How you would merge into cover, or use stealth if that’s your sort of thing. This was whether you were rushing through snow, diving into water or hopping along what’s left of buildings. There were minor puzzle aspects to some maneuvering, but you get the point that it all felt fantastic to explore or go through. You do get a basic selection of weapons, and the option to enhance those as you gather some materials. I compare this to what the Tomb Raider games have done this generation. Light on the go crafting is also available for say health packs or explosive type tools. These are helpful for dealing with enemies, especially those tougher monsters out there.
I really liked what they did with AI in this game, it’s very advanced. For one of the first times ever, I felt like the AI accompanying me were actual people in this situation. They would help if you were getting attacked, they were doing their own battles and also kept in a stealthy position if you were. They mattered, and they assisted you. It was also neat to see how this changed based on who was with you, or the size of your particular group during many differing moments. To build on that aspect of real people, it was distressing to eliminate enemies at times, since their friends would call out their names. They were like actual people, and not just another target to remove from play on my path to an end goal.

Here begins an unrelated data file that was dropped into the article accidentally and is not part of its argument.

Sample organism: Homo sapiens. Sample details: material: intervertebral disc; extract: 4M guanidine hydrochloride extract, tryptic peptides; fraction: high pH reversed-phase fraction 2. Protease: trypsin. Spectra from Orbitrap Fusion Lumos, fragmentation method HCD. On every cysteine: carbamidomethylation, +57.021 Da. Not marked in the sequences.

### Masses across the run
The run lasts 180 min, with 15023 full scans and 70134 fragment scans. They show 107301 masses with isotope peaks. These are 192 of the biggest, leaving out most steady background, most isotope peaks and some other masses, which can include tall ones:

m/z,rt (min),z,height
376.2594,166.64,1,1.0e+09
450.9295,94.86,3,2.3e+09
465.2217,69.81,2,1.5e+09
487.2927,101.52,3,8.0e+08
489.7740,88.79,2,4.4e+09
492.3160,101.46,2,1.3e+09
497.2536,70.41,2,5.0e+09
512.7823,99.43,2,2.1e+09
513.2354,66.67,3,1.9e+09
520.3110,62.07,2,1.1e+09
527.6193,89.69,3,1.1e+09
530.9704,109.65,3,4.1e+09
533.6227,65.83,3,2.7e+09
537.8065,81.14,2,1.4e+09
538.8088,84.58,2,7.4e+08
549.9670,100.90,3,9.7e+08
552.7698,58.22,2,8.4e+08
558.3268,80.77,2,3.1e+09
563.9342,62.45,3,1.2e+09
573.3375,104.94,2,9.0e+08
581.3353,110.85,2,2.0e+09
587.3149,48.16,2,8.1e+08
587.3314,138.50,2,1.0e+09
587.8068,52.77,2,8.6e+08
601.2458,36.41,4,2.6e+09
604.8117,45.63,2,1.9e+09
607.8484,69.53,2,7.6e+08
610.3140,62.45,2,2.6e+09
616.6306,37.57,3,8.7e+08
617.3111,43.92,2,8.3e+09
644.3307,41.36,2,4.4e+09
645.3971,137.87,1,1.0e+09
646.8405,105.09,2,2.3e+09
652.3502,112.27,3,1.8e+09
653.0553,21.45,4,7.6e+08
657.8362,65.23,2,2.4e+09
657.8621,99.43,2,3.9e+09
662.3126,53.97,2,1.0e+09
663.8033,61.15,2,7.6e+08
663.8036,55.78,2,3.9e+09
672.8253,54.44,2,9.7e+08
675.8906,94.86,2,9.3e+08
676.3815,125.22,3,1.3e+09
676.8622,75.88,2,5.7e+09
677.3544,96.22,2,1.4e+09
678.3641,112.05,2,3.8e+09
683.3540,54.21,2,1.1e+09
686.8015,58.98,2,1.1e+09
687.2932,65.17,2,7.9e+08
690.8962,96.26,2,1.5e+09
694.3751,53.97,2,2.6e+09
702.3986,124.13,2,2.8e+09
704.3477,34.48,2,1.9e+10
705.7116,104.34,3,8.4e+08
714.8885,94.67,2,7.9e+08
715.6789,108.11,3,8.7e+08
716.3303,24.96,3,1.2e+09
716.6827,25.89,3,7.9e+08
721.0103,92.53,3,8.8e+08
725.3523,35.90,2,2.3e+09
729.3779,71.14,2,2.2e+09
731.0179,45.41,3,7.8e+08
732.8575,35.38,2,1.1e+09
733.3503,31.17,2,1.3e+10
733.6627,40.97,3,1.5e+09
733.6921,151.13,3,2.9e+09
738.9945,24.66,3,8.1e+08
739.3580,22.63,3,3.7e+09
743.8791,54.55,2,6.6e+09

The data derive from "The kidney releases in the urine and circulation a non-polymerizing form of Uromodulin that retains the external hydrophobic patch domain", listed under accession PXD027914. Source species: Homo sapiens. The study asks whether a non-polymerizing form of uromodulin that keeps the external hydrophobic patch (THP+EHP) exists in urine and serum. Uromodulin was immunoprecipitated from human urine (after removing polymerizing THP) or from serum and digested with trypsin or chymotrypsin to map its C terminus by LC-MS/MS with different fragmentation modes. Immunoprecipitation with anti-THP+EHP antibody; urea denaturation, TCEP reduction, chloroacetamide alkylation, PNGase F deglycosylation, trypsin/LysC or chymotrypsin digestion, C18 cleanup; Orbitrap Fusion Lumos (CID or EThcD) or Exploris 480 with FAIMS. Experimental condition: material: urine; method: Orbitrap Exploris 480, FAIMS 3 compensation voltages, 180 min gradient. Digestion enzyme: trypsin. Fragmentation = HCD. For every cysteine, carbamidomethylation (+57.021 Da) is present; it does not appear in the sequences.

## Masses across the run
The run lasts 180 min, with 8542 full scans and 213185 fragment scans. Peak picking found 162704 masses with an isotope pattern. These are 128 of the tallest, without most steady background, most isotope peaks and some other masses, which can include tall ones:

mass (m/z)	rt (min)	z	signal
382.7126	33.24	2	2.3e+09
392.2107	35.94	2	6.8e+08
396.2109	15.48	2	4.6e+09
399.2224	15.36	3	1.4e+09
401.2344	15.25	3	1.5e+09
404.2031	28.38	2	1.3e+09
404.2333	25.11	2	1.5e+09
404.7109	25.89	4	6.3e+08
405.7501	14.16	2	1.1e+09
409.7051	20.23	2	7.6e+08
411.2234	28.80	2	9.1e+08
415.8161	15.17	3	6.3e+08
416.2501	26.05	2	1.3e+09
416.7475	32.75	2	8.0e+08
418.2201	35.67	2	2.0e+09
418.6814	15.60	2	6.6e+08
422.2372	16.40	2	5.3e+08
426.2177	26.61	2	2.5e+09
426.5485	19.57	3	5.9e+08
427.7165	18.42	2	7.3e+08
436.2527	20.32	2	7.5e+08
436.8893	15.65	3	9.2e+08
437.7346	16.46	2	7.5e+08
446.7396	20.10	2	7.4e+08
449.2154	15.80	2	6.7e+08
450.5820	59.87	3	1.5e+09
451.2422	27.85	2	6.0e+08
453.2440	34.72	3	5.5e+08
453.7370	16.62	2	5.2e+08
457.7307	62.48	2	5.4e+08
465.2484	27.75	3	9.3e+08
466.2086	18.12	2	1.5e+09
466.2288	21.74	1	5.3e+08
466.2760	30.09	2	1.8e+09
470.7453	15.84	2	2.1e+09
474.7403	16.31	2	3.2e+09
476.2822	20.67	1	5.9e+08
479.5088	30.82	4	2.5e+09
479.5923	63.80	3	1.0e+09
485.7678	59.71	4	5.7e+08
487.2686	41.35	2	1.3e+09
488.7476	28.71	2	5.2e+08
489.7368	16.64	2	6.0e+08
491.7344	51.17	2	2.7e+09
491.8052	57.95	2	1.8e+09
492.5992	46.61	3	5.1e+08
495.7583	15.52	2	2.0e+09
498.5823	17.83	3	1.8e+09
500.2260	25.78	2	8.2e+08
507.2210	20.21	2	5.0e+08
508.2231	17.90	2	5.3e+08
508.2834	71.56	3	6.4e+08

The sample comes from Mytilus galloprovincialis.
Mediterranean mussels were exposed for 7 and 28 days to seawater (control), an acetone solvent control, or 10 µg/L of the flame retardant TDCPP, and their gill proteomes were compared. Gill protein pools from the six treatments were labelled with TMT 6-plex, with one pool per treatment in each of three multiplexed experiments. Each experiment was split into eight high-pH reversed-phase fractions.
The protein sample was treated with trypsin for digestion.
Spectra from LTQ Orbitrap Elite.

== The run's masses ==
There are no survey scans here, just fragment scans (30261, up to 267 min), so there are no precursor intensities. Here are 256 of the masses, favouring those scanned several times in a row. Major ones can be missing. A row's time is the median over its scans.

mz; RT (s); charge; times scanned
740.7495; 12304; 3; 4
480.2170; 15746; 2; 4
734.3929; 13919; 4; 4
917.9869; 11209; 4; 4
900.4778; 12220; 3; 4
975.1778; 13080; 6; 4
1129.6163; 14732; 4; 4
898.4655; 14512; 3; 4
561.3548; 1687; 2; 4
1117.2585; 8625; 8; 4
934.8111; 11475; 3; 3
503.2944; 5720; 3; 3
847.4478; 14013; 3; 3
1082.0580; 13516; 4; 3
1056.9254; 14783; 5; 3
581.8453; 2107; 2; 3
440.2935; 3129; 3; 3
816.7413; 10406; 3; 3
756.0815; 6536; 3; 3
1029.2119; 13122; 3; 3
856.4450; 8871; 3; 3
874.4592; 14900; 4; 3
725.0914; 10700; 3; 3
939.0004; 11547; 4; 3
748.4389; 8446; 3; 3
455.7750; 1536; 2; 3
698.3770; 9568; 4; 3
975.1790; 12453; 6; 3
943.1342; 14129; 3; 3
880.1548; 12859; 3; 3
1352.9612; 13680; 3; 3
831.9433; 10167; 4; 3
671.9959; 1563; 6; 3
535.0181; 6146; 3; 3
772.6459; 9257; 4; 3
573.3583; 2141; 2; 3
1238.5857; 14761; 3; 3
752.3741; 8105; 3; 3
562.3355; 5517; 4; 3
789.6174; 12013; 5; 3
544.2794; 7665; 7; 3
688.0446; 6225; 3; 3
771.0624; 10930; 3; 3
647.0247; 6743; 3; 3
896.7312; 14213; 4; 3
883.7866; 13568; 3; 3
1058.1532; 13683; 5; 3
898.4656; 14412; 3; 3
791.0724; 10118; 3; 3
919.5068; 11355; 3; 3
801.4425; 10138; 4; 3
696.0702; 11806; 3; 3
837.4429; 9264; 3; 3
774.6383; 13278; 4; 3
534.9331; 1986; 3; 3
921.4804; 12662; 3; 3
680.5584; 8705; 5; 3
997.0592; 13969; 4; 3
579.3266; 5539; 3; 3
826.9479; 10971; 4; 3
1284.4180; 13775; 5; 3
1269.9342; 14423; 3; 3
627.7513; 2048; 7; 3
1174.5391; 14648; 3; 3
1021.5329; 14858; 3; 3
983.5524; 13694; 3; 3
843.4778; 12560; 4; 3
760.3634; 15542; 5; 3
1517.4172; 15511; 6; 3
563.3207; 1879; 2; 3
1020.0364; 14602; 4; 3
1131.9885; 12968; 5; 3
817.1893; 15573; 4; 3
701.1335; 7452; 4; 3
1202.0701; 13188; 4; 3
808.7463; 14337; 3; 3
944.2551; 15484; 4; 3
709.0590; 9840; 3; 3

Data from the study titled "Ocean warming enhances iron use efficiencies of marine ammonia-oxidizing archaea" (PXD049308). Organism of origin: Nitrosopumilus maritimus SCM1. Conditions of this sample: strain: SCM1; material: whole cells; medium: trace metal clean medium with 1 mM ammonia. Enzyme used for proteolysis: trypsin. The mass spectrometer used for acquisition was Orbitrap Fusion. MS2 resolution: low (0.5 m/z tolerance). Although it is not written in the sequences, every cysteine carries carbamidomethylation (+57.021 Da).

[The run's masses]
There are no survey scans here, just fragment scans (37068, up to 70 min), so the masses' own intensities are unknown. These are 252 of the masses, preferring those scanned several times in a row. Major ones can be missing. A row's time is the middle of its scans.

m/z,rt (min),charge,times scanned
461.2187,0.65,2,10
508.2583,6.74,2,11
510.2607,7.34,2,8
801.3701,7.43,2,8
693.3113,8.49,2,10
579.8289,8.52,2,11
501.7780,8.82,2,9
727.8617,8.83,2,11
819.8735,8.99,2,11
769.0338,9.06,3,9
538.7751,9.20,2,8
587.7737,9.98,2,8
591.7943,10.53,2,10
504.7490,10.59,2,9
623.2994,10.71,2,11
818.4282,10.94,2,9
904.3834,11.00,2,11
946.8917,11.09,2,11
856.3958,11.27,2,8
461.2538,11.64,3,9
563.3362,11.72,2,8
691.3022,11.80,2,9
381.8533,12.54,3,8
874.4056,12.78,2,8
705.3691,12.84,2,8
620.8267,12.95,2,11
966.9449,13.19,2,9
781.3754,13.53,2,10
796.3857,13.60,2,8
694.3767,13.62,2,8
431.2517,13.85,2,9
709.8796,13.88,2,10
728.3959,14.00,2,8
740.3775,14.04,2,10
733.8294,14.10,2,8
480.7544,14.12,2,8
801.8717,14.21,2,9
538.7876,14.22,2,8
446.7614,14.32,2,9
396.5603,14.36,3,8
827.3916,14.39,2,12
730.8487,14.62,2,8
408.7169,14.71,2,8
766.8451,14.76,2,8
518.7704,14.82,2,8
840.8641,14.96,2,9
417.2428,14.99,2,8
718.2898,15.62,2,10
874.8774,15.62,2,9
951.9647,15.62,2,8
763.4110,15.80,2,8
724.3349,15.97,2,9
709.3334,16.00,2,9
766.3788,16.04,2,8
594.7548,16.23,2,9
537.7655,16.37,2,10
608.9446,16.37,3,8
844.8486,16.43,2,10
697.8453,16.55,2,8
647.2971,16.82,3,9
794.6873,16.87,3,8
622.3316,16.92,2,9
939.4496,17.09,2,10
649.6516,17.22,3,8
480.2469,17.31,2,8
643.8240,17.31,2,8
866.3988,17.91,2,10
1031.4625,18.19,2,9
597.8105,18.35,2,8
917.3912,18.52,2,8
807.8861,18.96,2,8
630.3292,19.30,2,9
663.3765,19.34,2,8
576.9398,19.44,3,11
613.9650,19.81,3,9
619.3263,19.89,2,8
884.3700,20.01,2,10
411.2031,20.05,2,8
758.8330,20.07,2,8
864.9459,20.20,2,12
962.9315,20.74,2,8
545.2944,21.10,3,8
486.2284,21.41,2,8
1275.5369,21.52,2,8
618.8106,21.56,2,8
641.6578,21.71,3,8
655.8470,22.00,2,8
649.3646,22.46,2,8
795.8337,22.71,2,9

The Last of Us Part II is the definitive technical achievement for the Playstation 4, it does a beautiful job of humanizing the characters as well as their perspectives. I did have some issues with the narrative structuring of the latter half, and I’m not allowed at this time to fully dig into why that is. This is a truly remarkable experience, that’s well worth your time. It’s seamless, and it flows wonderfully no matter what type of player you are. It caters to all with excellent accessibility options. If you haven’t played the first game, this one can easily be enjoyed without having done so.
You will have a stronger connection to the characters present in this roster if you did however. It sets the stage well for new players, and I appreciated that aspect as it might be hard for those fresh to this to understand what’s going on without that setup. When it comes to how the story goes, I think that some fans are really going to be hurt by some aspects and the direction they took here. I’m taking a view point on this outside of connections to characters, and mostly at what the story has done. Looking past that, the structuring was well done and for the most part the revenge feels very justified. It makes sense, and helps provide a good determination.
I wish that would have been the determining aspect the whole way through, as that does get lost a bit despite a refueled pickup as it progresses. This was one visceral, at times haunting and generally tense game. The combat when close felt intense, and those horror aspects are very good. It also has some just lovely moments to it that help lighten the mood. They’re sprinkled throughout, and always an enchanting time when you come across one. There was a great balance here, between soft times and those darker ones. It’s dynamic, intense and lengthy. It paints the perfect picture of what has happened to those that remain. Or; you know, The Last of Us.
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The Last of Us Part II Review on Playstation 4
Review Code Provided by SIEC